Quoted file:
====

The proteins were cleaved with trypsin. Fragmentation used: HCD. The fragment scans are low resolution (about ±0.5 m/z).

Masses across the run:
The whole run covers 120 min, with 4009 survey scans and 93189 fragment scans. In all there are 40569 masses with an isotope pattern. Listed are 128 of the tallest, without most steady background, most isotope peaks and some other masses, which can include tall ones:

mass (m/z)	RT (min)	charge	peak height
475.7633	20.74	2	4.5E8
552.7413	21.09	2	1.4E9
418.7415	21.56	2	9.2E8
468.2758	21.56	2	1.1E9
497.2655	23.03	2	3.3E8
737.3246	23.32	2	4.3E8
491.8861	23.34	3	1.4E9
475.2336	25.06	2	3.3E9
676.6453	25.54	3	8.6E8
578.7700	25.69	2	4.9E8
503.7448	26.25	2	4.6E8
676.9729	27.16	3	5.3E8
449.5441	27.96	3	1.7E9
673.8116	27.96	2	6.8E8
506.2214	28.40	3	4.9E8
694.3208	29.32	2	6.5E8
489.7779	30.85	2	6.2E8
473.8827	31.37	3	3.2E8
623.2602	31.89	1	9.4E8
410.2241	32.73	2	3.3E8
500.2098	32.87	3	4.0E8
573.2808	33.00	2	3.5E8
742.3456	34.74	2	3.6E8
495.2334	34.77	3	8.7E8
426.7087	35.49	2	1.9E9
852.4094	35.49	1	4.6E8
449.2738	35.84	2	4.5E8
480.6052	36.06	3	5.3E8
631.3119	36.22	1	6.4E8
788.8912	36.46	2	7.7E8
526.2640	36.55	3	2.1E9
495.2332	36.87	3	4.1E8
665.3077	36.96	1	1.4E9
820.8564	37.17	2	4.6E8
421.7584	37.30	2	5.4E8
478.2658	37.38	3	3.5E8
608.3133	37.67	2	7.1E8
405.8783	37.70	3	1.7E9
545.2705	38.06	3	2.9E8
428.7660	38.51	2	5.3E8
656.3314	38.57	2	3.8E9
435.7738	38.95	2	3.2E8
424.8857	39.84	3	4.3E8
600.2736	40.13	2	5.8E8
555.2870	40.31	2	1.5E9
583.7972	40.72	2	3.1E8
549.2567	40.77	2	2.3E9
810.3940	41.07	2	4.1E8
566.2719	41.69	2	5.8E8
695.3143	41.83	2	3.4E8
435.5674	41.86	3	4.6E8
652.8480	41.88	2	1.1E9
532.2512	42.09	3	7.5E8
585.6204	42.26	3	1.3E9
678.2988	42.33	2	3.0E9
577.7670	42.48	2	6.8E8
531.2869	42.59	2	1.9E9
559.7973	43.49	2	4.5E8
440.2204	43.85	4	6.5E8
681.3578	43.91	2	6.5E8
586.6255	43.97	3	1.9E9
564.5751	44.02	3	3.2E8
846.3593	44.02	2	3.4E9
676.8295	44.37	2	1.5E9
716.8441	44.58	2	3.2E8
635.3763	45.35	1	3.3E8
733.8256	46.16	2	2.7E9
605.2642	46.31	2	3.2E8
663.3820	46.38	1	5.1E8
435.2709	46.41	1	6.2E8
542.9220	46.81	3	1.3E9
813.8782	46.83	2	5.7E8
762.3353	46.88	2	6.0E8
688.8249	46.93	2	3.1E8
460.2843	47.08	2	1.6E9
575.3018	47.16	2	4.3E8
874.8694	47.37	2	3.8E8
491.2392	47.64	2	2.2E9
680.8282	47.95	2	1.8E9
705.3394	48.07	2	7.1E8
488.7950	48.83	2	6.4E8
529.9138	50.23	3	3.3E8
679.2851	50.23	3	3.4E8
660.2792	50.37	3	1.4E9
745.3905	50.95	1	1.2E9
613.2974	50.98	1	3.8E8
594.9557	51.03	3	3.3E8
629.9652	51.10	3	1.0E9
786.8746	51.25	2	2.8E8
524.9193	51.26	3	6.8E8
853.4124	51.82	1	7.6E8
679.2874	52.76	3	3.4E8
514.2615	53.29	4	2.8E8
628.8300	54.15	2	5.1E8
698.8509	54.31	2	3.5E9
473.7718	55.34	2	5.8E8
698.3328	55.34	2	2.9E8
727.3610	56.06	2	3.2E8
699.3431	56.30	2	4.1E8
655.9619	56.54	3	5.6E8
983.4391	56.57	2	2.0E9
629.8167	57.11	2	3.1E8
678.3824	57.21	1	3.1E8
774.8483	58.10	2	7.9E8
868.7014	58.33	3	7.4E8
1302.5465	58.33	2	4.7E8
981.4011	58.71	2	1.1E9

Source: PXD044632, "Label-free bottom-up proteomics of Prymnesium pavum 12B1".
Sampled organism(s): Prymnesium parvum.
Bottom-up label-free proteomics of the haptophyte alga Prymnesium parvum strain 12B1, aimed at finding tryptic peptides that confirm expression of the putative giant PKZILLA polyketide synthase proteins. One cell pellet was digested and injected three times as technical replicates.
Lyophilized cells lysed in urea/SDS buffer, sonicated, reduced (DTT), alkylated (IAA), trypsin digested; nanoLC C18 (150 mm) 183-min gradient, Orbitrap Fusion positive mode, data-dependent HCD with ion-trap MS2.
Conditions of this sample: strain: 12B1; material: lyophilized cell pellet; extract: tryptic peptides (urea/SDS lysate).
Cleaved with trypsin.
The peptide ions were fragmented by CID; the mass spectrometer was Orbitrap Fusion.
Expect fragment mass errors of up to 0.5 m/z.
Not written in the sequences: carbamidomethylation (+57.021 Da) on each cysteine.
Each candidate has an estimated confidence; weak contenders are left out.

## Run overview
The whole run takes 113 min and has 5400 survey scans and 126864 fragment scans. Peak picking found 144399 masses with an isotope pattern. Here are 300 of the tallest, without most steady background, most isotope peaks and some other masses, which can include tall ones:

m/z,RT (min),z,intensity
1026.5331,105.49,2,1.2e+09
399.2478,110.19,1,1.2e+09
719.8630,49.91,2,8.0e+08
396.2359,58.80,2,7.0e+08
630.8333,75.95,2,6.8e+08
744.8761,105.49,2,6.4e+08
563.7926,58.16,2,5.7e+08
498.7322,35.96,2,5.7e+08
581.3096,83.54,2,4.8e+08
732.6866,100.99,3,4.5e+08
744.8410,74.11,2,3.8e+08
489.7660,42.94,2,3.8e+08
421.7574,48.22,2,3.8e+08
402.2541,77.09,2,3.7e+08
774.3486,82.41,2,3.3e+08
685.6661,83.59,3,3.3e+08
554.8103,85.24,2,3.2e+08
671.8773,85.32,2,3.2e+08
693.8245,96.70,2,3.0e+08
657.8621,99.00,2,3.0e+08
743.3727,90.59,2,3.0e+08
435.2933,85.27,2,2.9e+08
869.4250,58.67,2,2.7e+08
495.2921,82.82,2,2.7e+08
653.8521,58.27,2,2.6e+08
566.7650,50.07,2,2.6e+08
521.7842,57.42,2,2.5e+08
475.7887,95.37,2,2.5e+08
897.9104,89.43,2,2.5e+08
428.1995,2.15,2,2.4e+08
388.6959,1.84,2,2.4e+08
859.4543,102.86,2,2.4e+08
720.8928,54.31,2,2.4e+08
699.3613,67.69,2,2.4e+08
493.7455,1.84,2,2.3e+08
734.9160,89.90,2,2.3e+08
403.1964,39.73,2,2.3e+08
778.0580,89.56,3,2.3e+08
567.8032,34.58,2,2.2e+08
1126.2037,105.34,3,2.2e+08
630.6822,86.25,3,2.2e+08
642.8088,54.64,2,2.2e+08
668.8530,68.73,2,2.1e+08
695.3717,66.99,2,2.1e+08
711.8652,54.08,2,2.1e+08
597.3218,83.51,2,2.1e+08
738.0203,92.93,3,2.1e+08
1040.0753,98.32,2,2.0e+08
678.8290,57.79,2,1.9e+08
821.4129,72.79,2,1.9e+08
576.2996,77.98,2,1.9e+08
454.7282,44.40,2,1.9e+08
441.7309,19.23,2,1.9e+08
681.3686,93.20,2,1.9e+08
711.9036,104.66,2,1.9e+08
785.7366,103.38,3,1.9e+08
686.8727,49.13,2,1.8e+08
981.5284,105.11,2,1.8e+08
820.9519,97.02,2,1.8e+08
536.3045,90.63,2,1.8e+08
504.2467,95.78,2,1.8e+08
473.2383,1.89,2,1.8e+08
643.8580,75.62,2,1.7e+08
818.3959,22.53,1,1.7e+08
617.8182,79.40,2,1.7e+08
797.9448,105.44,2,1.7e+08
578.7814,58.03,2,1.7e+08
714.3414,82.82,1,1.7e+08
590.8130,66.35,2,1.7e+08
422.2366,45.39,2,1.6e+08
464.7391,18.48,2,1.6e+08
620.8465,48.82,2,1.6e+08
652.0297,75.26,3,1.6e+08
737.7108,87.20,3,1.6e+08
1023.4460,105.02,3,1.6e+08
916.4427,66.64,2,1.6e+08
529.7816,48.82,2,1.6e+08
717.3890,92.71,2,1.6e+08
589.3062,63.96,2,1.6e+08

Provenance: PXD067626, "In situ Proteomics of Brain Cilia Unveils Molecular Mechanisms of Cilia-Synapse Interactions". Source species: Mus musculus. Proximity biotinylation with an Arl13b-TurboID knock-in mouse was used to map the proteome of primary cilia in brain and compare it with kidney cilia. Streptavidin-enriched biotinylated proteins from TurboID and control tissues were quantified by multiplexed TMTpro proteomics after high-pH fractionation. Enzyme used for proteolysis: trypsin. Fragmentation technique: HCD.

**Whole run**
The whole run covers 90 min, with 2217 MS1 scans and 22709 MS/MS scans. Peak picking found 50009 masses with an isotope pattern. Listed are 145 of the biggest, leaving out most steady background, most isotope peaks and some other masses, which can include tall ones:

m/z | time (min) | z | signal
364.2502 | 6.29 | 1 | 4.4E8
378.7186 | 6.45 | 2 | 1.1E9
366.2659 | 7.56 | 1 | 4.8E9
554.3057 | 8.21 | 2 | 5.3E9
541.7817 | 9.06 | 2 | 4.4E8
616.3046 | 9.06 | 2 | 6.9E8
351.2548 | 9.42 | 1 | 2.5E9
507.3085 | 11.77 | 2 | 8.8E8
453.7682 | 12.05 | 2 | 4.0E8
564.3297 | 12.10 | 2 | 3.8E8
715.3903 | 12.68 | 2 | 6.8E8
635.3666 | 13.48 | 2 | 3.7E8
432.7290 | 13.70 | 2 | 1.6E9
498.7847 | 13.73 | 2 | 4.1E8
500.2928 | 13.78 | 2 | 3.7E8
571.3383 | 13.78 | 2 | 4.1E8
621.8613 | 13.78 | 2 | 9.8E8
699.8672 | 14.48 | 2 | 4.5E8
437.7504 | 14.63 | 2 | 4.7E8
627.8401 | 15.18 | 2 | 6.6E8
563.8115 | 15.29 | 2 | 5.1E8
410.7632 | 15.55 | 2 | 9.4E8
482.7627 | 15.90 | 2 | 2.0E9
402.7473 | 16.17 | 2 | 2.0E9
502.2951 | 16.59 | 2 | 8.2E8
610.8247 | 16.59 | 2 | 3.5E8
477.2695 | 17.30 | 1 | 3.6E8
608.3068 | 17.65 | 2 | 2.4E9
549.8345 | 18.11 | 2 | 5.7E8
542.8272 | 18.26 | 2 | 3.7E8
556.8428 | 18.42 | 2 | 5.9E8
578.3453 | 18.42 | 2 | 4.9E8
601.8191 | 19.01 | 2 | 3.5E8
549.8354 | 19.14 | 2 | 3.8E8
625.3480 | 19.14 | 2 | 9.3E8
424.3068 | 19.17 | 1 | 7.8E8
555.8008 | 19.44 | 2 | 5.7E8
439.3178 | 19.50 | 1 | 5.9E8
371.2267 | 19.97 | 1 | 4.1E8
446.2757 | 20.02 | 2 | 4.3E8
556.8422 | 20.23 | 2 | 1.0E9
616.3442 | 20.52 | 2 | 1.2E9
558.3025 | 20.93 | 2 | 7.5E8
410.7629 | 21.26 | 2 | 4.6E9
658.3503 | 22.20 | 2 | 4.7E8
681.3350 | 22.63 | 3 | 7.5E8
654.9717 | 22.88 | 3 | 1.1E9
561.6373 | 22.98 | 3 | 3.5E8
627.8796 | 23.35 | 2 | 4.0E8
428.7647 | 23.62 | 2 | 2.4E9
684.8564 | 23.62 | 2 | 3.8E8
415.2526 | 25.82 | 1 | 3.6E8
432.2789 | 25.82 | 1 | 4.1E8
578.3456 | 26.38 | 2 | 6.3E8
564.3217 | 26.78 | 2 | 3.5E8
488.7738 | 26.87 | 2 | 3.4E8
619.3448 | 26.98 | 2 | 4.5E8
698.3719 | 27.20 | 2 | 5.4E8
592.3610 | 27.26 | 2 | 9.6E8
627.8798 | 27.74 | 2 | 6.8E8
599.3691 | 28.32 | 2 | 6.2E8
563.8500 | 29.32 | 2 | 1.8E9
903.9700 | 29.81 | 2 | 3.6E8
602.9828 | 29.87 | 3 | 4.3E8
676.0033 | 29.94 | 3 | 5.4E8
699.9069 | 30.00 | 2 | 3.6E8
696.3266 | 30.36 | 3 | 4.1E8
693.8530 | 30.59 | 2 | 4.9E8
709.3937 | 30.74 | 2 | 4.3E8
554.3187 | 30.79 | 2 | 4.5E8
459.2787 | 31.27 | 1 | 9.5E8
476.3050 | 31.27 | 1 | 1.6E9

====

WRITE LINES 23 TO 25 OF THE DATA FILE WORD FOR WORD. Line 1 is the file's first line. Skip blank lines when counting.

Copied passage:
623.2602	31.89	1	9.4E8
410.2241	32.73	2	3.3E8
500.2098	32.87	3	4.0E8